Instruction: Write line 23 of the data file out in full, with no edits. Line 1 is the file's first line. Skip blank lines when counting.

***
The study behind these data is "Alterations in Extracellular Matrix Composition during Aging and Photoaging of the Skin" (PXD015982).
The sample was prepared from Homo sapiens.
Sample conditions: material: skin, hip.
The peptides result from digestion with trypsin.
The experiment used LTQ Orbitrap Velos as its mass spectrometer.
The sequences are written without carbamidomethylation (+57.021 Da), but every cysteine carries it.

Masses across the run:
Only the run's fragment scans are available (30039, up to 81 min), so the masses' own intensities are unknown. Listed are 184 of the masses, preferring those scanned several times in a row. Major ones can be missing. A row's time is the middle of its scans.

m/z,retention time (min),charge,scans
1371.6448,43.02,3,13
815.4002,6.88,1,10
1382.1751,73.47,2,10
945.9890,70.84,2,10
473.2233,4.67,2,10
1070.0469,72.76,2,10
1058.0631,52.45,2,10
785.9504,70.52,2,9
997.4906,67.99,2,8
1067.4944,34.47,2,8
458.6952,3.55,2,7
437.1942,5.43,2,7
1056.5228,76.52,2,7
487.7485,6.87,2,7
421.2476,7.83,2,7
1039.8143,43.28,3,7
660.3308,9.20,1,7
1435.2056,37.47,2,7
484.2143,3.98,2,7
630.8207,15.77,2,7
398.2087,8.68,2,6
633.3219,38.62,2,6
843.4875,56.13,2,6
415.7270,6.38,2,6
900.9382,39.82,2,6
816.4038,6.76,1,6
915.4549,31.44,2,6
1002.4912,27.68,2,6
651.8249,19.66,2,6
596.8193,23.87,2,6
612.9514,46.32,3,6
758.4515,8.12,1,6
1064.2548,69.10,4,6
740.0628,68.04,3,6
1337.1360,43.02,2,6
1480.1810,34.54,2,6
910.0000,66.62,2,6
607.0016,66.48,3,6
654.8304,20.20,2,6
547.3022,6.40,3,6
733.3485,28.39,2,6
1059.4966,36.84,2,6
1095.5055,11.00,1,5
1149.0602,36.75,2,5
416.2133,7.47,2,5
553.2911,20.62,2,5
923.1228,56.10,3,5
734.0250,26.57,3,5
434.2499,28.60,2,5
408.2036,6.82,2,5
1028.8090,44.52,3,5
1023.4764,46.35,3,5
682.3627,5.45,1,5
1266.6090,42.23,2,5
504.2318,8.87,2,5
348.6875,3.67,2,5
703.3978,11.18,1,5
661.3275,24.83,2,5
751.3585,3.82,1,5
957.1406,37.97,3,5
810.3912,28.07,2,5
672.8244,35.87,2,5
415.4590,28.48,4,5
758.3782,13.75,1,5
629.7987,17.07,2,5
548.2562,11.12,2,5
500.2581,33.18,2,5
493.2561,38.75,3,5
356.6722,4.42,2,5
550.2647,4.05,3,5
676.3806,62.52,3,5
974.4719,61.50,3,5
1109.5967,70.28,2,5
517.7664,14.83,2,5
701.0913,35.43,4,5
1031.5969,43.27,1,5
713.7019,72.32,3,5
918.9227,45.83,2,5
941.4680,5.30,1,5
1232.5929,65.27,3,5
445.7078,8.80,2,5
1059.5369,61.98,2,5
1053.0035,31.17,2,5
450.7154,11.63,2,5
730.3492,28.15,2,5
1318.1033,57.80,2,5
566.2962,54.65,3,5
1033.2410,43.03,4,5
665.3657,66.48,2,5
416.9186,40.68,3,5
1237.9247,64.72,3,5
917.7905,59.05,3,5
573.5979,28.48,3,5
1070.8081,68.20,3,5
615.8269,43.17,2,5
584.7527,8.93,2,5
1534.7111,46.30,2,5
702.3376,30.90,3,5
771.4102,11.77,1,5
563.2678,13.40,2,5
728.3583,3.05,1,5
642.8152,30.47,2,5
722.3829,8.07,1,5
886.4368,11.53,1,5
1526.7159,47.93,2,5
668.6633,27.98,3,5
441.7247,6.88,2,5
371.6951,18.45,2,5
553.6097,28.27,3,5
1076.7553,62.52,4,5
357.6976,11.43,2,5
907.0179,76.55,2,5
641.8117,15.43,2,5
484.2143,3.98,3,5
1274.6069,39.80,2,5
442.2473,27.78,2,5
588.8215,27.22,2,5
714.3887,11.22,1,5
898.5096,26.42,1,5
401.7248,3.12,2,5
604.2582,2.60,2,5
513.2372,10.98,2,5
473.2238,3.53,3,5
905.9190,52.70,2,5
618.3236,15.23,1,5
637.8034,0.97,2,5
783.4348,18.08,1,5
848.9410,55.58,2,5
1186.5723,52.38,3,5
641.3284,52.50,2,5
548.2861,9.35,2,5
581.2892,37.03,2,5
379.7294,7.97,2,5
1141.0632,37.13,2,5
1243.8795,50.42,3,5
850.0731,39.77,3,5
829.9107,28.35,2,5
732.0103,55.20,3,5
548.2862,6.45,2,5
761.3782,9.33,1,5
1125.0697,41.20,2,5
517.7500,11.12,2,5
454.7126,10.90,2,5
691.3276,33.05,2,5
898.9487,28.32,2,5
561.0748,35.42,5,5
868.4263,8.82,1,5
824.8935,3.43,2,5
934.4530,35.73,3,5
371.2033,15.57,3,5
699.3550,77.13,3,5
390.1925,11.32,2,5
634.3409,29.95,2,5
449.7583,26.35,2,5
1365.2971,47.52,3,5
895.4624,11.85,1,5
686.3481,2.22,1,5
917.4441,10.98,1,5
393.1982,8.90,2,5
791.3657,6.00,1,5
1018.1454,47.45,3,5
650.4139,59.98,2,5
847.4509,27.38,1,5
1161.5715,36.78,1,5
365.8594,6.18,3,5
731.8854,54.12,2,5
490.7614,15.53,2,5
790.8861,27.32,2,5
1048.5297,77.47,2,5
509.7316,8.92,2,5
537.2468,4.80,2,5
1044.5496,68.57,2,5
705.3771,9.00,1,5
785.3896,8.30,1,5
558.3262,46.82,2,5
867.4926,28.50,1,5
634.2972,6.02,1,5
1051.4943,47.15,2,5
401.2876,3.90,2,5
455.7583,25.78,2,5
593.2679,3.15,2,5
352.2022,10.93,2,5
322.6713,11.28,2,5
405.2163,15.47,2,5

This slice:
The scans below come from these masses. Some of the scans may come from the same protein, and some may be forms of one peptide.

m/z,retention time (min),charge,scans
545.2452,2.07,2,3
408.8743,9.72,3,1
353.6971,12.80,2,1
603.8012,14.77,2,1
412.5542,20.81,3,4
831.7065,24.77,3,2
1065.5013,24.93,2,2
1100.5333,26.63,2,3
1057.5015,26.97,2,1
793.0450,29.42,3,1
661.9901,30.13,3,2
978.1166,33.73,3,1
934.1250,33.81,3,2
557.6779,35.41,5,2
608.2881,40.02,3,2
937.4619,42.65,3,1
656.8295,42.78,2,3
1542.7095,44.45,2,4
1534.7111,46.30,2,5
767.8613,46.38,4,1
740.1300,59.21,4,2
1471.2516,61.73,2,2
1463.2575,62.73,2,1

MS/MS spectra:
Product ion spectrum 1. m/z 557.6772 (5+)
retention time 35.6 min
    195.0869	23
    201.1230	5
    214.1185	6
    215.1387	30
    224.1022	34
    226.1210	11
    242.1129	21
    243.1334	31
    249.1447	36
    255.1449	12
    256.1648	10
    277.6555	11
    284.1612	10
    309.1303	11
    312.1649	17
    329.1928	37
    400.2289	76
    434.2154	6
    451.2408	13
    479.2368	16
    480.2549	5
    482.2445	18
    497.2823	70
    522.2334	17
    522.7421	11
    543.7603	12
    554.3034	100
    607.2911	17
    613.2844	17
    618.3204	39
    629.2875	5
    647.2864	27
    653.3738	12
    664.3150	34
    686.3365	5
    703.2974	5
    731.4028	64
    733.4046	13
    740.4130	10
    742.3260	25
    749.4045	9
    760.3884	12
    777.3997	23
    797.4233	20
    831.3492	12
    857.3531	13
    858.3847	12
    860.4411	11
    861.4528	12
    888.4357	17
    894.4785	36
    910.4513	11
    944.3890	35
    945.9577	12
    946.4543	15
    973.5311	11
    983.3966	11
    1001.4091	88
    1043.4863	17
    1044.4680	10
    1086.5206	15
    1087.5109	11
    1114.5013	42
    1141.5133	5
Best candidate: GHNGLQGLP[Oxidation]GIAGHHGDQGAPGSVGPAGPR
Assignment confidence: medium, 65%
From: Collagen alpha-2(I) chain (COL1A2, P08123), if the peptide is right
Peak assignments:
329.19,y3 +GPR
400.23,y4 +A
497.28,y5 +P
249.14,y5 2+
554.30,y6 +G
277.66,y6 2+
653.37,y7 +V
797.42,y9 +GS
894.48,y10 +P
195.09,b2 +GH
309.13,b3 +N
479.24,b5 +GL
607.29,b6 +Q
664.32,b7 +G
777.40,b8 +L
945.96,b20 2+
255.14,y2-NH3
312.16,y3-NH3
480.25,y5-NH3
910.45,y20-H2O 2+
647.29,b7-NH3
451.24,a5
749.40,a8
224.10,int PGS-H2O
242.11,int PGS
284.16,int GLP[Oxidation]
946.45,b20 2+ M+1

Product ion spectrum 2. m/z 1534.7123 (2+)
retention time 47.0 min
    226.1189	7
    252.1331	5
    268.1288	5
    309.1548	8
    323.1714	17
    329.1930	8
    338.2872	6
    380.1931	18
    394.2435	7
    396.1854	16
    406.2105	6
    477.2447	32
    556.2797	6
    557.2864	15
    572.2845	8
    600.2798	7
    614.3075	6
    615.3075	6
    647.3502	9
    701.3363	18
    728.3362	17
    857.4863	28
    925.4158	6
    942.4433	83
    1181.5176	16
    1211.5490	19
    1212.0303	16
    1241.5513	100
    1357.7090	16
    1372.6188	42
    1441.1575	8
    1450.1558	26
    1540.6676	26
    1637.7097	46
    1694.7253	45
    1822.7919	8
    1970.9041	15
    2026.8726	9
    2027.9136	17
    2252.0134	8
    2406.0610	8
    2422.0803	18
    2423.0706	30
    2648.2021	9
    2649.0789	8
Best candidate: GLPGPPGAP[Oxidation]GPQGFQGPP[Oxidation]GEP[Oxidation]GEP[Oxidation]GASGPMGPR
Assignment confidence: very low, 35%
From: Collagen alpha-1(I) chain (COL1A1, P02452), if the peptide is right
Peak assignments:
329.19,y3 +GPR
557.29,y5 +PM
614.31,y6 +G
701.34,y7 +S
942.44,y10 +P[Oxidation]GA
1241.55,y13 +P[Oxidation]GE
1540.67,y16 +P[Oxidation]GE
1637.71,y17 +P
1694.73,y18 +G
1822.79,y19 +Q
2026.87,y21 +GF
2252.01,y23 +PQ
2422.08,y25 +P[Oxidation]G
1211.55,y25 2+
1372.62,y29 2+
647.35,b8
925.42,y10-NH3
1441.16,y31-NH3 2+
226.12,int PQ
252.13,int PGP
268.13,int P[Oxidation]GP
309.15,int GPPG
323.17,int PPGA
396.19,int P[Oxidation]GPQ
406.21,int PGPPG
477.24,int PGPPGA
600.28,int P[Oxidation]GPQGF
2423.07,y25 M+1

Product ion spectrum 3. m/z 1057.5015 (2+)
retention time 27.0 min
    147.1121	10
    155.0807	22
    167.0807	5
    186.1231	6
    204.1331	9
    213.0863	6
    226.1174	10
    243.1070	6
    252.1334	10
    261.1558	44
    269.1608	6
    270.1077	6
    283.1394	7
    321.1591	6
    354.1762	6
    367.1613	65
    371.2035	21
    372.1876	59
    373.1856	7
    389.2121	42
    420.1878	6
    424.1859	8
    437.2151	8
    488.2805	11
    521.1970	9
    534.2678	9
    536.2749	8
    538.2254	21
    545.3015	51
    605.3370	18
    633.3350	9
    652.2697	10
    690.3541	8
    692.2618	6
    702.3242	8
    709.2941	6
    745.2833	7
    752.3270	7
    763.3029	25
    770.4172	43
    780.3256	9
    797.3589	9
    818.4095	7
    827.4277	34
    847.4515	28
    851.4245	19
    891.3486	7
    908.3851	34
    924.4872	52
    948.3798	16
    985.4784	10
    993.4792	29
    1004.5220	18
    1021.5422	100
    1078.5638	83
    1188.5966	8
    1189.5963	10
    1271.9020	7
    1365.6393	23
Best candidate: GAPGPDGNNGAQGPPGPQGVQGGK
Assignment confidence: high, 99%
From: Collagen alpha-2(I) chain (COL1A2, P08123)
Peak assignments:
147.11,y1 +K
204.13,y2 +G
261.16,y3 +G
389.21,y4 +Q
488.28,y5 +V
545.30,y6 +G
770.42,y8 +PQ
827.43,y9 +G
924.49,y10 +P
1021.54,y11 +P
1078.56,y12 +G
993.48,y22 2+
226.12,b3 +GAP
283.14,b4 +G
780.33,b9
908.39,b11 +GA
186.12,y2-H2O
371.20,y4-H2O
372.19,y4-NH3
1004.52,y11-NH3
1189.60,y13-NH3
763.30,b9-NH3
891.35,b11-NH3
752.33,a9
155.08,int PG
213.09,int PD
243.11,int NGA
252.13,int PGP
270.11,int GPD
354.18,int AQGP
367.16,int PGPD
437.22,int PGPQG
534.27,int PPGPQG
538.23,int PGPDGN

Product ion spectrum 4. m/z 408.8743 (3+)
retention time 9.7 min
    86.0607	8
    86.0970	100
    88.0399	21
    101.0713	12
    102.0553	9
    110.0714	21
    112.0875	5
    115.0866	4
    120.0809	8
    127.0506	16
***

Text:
487.7485,6.87,2,7